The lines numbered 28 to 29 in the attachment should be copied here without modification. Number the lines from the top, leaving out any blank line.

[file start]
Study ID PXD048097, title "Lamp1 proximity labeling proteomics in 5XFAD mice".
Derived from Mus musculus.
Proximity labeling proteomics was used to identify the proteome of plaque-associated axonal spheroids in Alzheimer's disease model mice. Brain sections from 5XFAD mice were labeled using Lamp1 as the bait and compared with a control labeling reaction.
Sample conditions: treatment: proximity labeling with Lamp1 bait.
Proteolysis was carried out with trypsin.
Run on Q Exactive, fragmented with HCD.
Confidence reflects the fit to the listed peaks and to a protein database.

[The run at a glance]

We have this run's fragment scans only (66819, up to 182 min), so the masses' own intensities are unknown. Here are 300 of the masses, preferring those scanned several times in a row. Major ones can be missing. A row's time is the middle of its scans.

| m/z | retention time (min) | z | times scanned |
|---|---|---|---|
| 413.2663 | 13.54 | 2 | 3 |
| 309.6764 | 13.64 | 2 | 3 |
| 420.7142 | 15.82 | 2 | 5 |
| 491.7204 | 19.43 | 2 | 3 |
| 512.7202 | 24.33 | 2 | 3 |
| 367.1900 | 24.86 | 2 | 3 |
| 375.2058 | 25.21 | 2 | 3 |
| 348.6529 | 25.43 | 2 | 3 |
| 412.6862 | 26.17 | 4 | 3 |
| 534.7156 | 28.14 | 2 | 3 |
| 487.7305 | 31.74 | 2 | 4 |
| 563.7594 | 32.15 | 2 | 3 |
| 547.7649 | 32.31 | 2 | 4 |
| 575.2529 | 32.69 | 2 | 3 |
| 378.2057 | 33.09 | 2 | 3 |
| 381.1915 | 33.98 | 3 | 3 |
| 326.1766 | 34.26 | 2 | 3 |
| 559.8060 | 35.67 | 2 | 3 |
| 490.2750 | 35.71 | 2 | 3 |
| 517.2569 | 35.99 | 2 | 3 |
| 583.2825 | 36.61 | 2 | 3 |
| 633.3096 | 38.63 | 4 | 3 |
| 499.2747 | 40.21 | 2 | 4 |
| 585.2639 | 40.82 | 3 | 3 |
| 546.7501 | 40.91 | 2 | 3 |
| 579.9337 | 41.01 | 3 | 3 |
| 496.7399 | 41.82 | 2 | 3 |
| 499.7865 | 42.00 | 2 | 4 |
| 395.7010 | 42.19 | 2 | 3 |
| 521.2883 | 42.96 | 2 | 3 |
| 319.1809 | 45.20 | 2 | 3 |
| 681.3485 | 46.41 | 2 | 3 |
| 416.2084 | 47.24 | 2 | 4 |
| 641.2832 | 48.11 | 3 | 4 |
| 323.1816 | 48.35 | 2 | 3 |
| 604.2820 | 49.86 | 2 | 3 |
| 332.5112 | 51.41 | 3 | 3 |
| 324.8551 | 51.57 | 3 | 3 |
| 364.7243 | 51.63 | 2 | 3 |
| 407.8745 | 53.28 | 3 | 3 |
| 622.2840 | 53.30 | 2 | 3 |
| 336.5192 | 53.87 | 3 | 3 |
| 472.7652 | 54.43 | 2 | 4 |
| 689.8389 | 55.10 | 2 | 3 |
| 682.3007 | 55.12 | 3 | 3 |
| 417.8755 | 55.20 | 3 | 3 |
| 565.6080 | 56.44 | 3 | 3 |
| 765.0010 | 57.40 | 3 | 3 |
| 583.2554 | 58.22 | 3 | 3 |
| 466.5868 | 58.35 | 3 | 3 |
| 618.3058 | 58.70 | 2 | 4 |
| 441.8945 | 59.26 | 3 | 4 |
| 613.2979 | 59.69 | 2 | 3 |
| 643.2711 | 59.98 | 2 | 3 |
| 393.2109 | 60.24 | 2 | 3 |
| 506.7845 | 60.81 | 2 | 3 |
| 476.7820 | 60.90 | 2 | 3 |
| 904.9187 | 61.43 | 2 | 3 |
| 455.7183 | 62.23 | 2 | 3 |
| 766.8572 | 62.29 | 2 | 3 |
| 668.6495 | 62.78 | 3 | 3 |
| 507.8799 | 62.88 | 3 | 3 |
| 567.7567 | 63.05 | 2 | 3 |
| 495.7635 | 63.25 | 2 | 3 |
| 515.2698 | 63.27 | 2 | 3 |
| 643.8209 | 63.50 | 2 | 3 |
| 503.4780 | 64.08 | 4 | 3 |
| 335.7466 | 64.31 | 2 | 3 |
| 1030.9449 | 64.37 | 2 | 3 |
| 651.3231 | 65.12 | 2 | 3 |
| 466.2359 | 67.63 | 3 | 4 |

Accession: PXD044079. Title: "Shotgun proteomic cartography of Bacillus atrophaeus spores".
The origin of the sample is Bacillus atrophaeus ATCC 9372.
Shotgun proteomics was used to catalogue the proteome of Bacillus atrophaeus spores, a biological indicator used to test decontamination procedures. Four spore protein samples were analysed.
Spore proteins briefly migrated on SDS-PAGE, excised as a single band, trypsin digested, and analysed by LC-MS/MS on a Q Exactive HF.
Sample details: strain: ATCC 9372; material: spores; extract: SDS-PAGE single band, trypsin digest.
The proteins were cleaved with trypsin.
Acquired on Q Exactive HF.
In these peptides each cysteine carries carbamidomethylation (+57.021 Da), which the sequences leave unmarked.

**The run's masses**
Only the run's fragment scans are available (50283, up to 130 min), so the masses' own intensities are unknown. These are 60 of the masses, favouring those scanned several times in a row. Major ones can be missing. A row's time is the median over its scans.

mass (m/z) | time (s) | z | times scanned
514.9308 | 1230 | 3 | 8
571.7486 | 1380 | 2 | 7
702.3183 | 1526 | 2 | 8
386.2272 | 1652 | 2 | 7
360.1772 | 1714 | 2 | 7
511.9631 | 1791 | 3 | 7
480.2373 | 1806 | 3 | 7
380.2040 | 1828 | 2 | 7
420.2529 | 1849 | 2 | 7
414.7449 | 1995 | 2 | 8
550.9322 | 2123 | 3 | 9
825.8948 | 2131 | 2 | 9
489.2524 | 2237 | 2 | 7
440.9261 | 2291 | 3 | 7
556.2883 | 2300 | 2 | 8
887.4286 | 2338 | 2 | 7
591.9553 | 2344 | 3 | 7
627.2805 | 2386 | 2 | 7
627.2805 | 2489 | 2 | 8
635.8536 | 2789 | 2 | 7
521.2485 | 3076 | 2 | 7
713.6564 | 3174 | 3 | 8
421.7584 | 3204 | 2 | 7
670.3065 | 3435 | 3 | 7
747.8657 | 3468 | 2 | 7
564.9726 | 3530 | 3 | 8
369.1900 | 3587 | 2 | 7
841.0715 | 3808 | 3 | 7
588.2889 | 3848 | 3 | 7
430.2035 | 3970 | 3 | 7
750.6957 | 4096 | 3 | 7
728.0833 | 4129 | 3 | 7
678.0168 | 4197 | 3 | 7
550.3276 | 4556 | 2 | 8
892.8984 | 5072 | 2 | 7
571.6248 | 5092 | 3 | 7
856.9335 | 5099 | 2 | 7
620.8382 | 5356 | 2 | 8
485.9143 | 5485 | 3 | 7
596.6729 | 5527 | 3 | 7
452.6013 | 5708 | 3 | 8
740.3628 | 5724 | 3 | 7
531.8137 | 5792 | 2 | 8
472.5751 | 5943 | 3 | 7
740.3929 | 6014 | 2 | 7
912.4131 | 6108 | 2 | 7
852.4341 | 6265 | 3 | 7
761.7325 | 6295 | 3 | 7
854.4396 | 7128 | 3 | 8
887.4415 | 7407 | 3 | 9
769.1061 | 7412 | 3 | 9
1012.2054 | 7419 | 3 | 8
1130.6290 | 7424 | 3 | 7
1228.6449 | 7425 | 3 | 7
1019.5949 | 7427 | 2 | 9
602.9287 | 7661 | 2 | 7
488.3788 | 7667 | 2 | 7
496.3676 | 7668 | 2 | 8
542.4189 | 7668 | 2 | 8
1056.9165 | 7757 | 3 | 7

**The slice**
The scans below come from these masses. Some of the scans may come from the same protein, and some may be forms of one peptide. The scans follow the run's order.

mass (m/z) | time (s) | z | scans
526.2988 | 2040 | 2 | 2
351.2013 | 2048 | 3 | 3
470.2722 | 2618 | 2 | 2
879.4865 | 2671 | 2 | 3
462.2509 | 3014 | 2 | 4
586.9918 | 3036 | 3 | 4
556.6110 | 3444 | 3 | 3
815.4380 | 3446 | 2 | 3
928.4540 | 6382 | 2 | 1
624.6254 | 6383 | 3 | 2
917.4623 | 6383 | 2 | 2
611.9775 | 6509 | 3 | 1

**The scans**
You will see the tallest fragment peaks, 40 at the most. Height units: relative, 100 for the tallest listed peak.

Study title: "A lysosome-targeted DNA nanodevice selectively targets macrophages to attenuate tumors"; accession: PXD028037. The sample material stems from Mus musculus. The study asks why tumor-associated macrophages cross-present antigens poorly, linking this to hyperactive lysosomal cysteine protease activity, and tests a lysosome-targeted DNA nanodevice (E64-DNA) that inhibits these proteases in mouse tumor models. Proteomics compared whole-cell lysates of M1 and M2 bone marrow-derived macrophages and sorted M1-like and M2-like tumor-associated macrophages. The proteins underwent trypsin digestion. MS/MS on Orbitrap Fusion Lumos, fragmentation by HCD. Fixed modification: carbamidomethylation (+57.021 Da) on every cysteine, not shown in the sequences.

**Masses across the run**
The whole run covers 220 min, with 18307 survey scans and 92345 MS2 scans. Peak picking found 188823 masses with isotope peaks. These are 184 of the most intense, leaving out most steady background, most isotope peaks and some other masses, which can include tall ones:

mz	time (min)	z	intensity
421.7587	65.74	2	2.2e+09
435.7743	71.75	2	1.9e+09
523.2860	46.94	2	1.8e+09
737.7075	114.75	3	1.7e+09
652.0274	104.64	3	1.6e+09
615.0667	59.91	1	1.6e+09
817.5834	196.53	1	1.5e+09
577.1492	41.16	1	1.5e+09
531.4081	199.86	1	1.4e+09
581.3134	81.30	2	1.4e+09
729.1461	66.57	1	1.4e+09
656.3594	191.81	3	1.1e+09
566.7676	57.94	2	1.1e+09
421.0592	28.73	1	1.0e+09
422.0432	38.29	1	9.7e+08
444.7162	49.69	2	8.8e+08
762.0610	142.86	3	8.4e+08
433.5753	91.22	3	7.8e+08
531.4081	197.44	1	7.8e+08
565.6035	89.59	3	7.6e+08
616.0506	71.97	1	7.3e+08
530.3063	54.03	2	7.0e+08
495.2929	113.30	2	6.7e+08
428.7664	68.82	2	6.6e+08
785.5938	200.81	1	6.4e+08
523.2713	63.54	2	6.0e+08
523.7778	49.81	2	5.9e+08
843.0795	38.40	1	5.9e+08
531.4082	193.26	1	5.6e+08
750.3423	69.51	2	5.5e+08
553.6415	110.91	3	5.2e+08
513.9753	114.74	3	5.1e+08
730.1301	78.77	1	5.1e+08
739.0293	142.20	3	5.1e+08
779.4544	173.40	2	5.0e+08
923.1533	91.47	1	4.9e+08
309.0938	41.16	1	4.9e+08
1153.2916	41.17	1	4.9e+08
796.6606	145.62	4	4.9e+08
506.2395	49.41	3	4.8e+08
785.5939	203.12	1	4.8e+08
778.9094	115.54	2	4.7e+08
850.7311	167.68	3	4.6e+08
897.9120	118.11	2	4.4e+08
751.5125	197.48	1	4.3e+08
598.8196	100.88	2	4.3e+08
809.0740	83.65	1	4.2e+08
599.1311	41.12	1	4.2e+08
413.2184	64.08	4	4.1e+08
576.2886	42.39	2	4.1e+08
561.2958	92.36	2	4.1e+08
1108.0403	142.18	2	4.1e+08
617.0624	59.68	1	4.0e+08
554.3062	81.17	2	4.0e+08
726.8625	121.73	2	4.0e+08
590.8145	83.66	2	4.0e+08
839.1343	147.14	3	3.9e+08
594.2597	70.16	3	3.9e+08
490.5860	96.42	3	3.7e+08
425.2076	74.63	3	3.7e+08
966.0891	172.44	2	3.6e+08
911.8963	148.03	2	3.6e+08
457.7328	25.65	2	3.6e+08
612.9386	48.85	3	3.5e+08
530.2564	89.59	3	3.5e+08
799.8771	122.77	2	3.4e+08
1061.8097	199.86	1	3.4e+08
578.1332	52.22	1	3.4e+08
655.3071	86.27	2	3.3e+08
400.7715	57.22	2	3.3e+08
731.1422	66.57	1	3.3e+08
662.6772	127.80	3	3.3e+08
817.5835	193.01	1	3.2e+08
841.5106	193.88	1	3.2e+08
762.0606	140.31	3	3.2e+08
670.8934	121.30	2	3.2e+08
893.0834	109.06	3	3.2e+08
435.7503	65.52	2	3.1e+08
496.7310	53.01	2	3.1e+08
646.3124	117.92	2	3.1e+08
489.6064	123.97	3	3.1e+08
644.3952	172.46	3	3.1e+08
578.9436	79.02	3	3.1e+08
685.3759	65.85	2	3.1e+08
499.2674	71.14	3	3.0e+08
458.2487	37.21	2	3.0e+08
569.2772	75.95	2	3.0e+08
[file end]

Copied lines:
| 326.1766 | 34.26 | 2 | 3 |
| 559.8060 | 35.67 | 2 | 3 |